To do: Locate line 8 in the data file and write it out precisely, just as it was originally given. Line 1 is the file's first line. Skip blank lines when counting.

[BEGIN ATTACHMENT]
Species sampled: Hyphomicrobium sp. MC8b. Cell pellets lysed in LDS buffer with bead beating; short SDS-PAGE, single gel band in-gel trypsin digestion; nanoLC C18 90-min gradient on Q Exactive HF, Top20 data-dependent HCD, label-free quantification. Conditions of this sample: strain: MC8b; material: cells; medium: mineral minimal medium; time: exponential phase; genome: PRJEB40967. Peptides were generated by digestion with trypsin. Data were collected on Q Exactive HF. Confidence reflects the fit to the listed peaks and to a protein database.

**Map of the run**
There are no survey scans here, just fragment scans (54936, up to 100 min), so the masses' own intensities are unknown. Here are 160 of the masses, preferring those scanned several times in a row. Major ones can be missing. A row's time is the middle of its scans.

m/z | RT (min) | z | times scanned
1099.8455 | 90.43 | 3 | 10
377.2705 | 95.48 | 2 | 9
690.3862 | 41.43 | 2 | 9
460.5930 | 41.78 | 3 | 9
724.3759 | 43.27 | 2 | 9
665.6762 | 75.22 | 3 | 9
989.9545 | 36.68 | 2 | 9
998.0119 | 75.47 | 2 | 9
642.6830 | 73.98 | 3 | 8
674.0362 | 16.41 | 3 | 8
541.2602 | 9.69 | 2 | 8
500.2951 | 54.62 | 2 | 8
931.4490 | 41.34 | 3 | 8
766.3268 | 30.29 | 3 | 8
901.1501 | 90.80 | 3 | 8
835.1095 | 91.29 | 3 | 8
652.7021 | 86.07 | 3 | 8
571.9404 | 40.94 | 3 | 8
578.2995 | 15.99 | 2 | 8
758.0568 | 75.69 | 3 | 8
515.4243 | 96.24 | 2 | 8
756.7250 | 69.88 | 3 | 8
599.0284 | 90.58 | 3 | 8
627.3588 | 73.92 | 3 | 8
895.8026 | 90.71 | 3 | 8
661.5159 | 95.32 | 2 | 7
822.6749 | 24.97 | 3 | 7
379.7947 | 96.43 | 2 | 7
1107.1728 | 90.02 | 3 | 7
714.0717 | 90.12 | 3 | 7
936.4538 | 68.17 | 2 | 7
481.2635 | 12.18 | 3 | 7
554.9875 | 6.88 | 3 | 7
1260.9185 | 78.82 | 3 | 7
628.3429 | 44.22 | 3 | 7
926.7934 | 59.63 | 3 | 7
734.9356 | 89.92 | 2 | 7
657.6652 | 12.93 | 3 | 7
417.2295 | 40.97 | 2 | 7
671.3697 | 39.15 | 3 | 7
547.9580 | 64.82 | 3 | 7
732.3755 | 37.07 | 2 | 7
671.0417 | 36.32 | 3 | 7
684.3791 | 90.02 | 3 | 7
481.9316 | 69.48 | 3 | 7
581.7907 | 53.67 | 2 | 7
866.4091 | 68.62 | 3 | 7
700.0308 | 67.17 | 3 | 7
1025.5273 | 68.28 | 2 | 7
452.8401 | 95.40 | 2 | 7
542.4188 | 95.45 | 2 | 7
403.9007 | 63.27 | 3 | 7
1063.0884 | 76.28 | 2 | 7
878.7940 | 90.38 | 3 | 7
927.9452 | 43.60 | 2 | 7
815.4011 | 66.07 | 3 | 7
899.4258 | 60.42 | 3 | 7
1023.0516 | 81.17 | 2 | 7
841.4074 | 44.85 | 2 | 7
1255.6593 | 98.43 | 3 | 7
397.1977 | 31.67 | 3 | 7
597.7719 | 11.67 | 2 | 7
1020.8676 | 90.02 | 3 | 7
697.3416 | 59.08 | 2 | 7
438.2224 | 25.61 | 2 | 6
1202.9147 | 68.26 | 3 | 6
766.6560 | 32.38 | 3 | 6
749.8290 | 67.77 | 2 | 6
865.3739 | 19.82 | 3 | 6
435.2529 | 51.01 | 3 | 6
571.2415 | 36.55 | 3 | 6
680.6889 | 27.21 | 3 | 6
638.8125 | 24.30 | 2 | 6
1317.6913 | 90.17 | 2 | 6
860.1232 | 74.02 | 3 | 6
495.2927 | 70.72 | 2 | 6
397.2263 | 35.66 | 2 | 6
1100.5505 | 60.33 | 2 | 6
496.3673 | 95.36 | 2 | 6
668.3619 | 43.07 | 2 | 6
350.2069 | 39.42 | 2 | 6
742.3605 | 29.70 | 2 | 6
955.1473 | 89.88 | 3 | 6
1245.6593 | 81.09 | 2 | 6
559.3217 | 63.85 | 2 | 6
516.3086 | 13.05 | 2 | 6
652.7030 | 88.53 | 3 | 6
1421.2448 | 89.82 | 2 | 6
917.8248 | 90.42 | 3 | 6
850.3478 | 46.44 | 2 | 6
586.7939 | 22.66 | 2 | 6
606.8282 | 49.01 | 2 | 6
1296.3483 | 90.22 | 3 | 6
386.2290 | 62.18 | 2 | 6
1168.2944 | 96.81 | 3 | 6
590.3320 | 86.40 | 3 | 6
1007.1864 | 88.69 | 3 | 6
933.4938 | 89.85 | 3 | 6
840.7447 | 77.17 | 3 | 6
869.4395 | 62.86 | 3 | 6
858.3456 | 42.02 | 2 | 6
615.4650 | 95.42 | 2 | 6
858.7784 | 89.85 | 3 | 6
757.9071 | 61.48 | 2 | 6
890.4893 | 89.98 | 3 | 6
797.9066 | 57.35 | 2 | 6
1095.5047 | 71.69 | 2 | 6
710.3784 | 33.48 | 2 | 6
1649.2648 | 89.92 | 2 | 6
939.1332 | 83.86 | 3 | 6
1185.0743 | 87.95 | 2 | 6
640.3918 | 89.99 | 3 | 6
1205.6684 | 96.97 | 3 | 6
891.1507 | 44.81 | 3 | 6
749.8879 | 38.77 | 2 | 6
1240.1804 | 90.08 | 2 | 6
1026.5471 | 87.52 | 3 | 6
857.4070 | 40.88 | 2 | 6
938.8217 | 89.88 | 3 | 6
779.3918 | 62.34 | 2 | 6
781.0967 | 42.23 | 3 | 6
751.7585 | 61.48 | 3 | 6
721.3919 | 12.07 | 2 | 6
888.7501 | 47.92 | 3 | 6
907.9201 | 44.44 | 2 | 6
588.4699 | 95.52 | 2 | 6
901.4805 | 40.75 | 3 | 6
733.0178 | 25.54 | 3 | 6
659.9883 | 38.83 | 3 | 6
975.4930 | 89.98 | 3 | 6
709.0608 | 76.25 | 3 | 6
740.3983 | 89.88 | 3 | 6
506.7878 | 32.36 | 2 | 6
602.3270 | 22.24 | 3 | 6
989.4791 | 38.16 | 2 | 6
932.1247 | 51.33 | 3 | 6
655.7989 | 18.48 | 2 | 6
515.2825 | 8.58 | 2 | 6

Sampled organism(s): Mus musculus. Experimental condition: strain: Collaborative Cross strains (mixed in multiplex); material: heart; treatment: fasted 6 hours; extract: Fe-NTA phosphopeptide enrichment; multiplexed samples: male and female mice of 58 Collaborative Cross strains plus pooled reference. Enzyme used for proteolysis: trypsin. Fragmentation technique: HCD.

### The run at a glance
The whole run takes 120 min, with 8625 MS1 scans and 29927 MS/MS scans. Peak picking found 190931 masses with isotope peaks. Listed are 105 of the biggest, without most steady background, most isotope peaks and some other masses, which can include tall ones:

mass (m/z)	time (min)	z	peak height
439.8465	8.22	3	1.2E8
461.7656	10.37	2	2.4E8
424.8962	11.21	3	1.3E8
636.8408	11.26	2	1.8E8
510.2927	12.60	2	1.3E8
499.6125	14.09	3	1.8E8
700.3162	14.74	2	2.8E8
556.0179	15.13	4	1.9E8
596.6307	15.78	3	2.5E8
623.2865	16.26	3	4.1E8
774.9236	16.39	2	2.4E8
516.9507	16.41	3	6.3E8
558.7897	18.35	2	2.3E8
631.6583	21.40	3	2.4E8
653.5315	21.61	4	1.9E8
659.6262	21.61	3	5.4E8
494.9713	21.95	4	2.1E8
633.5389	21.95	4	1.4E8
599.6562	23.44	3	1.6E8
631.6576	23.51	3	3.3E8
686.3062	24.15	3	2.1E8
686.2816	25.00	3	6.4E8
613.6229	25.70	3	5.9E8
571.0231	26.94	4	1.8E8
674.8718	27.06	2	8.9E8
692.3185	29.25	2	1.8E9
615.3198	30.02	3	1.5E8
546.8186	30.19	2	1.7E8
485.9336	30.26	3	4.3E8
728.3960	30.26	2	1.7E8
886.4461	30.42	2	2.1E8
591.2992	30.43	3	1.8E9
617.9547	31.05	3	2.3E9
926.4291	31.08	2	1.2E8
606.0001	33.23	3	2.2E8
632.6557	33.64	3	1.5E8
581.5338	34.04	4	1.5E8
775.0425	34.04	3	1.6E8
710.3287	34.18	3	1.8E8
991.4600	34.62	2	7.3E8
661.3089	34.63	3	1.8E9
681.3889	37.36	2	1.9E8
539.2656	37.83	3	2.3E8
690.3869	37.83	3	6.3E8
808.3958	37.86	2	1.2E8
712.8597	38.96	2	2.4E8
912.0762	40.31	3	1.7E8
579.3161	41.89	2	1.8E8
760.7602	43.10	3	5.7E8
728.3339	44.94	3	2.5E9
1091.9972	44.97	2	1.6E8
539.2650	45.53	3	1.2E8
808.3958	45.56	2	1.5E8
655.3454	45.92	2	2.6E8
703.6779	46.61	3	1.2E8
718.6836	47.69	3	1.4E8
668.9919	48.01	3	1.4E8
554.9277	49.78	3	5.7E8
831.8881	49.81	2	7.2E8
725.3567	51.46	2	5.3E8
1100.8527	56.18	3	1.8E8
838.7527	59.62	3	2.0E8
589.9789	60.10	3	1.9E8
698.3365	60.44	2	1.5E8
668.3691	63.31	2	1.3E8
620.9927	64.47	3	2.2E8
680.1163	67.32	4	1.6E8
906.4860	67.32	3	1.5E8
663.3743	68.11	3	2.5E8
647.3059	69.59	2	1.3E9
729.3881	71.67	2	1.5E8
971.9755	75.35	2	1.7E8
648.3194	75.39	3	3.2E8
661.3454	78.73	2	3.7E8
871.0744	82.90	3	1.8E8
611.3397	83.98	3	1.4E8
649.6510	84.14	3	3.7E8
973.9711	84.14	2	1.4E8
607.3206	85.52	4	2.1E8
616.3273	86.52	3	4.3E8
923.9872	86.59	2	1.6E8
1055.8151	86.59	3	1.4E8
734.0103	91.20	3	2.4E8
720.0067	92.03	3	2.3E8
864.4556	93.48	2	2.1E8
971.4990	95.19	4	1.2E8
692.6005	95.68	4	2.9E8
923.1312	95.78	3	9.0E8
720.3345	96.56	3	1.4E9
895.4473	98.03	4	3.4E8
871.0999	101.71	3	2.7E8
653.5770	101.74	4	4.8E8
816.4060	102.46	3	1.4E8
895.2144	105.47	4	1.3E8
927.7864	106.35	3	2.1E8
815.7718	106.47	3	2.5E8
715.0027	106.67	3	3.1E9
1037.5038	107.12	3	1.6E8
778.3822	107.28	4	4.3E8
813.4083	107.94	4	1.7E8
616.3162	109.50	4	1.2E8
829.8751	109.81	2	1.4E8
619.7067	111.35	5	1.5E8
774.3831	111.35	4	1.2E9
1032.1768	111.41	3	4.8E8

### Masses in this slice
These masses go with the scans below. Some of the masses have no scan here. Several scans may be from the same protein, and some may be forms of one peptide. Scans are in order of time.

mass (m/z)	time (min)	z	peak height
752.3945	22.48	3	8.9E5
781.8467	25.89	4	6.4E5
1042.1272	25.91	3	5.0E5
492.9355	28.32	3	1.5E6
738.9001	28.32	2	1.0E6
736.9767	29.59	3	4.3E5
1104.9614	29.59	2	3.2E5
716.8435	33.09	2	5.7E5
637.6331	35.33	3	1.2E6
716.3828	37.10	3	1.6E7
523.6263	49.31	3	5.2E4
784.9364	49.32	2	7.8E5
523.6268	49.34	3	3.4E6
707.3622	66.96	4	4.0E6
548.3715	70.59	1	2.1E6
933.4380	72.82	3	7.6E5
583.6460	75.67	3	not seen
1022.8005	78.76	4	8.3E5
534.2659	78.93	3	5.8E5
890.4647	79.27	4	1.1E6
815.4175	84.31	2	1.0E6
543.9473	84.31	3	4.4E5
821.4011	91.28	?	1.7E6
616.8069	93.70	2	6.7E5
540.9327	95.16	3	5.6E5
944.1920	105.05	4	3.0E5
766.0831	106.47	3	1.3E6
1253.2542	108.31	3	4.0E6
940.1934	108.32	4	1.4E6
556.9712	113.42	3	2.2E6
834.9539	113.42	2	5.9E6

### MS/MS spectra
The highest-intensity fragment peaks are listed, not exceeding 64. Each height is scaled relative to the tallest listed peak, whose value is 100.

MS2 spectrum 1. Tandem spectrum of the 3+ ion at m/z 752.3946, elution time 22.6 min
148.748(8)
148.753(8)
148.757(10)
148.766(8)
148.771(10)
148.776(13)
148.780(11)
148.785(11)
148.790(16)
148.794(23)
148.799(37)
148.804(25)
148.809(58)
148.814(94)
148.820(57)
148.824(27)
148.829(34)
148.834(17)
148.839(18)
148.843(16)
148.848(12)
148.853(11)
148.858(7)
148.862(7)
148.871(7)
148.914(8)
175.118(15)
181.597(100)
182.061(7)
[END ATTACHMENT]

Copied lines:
460.5930 | 41.78 | 3 | 9